“Oh, as for that,” said Antony, “the amount of memory I shall have left to you will be for you to decide; if you want complete candor, what I leave to you is the whole subject, but if you want me to keep up the pretence, it is for you to consider how you may satisfy our friends here.  But to return to the subject,” he continued, “I am not myself as clever as Themistocles was, so as to prefer the science of forgetting to that of remembering; and I am grateful to the famous Simonides of Ceos, who is said to have first invented the science of mnemonics.

(352) Dicunt enim, cum cenaret Crannone in Thessalia Simonides apud Scopam fortunatum hominem et nobilem cecinissetque id carmen, quod in eum scripsisset, in quo multa ornandi causa poetarum more in Castorem scripta et Pollucem fuissent, nimis illum sordide Simonidi dixisse se dimidium eius ei quod pactus esset pro illo carmine daturum, reliquum a suis Tyndaridis quos aeque laudasset peteret, si ei videretur.
There is a story that Simonides was dining at the house of a wealthy nobleman named Scopas at Crannon in Thessaly, and chanted a lyric poem which he had composed in honor of his host, in which he followed the custom of the poets by including for decorative purposes a long passage referring to Castor and Pollux; whereupon Scopas with excessive meanness told him he would pay him half the fee agreed on for the poem, and if he liked he might apply for the balance to his sons of Tyndaraus, as they had gone halves in the panegyric.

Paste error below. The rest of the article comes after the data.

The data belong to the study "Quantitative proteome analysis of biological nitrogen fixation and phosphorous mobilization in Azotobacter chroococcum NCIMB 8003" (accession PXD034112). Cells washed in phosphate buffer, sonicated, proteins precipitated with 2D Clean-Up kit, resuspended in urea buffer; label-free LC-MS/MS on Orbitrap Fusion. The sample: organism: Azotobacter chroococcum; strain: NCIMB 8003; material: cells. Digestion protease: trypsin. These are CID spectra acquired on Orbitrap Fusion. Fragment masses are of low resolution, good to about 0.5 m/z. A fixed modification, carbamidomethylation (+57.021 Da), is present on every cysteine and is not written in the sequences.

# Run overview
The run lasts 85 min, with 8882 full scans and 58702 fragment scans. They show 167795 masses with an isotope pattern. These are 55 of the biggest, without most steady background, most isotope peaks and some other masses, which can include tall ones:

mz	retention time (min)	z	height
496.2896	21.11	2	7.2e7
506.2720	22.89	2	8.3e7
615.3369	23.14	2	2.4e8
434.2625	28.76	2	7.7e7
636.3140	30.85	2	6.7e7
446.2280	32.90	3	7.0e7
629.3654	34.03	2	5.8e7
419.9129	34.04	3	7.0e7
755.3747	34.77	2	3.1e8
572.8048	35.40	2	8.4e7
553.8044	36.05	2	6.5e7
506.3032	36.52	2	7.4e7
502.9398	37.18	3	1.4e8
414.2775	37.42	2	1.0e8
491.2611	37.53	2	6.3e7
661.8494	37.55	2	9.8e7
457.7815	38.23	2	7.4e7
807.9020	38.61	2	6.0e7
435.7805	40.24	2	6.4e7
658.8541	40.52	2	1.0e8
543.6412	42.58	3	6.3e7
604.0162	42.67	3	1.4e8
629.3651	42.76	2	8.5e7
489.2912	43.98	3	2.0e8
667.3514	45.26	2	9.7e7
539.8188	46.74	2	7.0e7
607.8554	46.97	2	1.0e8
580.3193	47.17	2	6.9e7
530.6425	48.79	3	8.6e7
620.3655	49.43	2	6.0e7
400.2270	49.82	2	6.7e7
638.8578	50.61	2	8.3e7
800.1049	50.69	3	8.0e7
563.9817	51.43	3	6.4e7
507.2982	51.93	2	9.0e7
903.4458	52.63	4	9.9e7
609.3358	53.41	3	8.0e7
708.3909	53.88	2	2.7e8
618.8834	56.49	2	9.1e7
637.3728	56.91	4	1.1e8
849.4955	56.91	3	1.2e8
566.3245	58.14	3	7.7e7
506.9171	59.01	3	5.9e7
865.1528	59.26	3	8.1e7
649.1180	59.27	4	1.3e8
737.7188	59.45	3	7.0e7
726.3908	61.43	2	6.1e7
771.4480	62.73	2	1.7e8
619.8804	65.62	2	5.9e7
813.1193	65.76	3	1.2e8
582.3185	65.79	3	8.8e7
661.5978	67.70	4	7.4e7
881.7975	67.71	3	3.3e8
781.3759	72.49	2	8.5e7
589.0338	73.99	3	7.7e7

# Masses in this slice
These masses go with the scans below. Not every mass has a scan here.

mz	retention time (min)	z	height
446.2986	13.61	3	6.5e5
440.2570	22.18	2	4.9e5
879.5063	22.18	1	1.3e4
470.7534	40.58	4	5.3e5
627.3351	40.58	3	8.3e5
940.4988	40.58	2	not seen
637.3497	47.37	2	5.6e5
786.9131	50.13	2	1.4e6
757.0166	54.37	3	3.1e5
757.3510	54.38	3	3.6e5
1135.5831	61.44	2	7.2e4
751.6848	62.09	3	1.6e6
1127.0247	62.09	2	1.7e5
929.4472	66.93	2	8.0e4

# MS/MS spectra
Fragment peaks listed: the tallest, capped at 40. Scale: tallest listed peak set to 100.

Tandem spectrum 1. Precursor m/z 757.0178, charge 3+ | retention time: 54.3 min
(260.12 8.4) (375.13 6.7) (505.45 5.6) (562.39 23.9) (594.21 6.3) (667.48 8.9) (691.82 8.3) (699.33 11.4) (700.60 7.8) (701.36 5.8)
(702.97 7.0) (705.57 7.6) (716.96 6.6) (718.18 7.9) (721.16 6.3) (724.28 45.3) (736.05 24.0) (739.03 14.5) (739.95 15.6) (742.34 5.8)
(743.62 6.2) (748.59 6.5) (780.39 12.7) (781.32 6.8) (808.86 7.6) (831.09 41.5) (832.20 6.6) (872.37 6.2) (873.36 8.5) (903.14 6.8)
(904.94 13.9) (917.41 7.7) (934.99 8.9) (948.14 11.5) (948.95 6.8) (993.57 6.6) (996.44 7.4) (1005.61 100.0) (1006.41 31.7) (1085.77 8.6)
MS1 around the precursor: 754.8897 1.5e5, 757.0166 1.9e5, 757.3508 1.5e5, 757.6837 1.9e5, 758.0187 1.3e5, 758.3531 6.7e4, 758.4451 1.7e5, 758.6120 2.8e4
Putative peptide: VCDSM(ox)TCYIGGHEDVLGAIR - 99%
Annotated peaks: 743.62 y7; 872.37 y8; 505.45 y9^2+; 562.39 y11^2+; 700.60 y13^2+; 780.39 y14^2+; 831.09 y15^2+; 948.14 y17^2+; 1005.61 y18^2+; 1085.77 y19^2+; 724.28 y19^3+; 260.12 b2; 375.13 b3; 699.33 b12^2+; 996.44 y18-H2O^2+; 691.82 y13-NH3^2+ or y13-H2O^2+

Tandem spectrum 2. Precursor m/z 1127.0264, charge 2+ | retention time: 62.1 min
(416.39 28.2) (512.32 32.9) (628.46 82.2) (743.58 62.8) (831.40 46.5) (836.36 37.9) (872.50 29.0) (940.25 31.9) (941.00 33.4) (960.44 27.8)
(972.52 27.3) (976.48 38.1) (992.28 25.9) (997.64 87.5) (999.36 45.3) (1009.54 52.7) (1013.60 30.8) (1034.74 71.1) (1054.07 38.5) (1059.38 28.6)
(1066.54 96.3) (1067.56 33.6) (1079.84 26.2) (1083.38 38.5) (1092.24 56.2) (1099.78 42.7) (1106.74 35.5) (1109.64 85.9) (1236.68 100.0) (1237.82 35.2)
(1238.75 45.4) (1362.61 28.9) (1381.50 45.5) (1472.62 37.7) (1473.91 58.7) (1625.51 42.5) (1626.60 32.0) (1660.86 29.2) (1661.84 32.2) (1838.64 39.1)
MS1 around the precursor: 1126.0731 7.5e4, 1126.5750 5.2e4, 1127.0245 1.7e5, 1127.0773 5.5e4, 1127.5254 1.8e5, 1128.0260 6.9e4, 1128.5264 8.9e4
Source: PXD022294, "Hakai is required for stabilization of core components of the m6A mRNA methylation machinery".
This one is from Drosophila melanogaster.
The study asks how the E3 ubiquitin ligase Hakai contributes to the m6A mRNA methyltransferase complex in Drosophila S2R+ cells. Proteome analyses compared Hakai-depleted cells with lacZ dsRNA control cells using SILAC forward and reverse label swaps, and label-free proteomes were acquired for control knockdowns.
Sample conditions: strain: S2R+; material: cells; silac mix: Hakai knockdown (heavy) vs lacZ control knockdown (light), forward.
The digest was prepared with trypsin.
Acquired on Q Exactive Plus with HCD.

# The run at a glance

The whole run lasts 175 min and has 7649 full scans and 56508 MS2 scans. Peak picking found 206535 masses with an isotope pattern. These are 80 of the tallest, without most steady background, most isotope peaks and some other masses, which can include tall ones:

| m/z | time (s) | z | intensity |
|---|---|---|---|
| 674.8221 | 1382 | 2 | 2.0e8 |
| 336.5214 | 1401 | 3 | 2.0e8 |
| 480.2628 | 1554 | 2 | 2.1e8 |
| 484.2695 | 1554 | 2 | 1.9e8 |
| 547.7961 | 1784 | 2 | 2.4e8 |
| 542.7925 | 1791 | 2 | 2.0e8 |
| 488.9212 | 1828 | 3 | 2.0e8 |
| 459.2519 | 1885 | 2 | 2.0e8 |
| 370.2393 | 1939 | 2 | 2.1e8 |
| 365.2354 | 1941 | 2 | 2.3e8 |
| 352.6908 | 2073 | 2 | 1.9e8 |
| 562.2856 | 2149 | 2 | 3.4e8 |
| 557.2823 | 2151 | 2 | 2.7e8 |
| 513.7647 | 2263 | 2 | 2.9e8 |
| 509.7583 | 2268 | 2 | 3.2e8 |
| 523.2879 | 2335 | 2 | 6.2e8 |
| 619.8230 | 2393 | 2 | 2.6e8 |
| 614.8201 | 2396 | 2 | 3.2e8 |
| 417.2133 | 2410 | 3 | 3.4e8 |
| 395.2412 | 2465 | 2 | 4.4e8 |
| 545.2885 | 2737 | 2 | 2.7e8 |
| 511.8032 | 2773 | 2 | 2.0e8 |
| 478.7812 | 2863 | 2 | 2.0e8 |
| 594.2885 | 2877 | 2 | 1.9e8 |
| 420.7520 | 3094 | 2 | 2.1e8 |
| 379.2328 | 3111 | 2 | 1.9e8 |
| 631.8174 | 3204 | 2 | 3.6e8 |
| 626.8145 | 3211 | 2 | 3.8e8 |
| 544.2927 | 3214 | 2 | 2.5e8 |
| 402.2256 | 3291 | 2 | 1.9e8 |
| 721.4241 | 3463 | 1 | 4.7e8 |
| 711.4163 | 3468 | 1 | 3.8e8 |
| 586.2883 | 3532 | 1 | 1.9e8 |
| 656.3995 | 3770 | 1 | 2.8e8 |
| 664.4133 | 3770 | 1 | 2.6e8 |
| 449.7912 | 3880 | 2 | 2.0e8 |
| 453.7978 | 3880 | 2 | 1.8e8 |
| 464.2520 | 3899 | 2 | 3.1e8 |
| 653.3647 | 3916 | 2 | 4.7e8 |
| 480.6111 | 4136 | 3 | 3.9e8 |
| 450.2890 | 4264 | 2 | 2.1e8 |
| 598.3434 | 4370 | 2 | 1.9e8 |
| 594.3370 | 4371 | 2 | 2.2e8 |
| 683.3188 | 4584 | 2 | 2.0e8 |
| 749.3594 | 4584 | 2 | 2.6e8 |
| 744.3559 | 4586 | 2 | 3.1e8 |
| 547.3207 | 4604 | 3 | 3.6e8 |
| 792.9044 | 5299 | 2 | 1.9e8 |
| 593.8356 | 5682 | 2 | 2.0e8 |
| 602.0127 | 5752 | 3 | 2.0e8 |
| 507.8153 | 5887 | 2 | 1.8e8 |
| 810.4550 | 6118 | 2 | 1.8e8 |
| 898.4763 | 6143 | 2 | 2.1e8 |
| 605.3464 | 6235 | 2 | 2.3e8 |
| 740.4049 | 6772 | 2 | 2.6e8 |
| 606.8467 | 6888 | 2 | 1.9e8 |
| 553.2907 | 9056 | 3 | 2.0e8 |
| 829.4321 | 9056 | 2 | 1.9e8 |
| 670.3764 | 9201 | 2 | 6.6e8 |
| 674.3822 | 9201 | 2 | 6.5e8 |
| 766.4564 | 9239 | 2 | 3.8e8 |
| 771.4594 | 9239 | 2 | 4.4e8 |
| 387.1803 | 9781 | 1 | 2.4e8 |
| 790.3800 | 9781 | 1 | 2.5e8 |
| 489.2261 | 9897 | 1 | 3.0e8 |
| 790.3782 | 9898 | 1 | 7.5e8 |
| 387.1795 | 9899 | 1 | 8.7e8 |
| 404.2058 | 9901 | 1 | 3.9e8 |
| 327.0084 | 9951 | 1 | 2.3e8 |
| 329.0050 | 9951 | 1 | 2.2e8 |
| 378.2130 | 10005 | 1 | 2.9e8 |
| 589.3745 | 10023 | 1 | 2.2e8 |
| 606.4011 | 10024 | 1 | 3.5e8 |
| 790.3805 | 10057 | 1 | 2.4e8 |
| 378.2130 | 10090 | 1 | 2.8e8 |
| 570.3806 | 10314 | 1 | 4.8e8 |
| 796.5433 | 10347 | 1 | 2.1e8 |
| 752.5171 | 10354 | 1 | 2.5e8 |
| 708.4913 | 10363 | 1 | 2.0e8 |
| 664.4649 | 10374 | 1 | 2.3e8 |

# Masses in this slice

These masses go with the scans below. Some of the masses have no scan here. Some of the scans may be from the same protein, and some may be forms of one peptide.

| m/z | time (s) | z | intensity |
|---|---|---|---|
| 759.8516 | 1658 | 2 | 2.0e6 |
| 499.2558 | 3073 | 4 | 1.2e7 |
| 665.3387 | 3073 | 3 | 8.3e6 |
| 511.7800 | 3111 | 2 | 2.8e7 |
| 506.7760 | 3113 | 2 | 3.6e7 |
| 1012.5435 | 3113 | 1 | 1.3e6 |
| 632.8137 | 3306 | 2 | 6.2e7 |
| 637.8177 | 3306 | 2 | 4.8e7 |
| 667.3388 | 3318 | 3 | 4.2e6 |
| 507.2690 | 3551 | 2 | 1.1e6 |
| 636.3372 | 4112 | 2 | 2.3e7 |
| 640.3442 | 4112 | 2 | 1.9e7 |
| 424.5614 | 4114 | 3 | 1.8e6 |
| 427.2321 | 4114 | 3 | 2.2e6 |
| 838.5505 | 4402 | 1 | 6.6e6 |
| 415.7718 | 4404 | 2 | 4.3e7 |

(353) Paulo post esse ferunt nuntiatum Simonidi ut prodiret; iuvenes stare ad ianuam duo quosdam, qui eum magnopere vocarent; surrexisse illum prodisse vidisse neminem. Hoc interim spatio conclave illud, ubi epularetur Scopas, concidisse; ea ruina ipsum cum cognatis oppressum suis interisse. Quos cum humare vellent sui neque possent optritos internoscere ullo modo, Simonides dicitur ex eo, quod meminisset quo eorum loco quisque cubuisset, demonstrator unius cuiusque sepeliendi fuisse. Hac tum re admonitus invenisse fertur ordinem esse maxume, qui memoriae lumen adferret.
The story runs that a little later a message was brought to Simonides to go outside, as two young men were standing at the door who earnestly requested him to come out; so he rose from his seat and went out, and could not see anybody; but in the interval of his absence the roof of the hall where Scopas was giving the banquet fell in, crushing Scopas  himself and his relations underneath the ruins and killing them; and when their friends wanted to bury them but were altogether unable to know  them apart as they had been completely crushed, the story goes that Simonides was enabled by his  recollection of the place in which each of them had  been reclining at table to identify them for separate  interment; and that this circumstance suggested to him the discovery of the truth that the best aid to clearness of memory consists in orderly arrangement.

(354) Itaque iis, qui hanc partem ingenii exercerent, locos esse capiendos et ea, quae memoria tenere vellent, effingenda animo atque in iis locis collocanda; sic fore ut ordinem rerum locorum ordo conservaret, res autem ipsas rerum effigies notaret atque ut locis pro cera simulacris pro litteris uteremur.
He inferred that persons desiring to train this faculty must select localities and form mental images of the facts they wish to remember and store those images in the localities, with the result that the arrangement of the localities will preserve the order of the facts, and the images of the facts will designate the facts themselves, and we shall employ the localities and images respectively as a wax writing tablet and the letters written on it.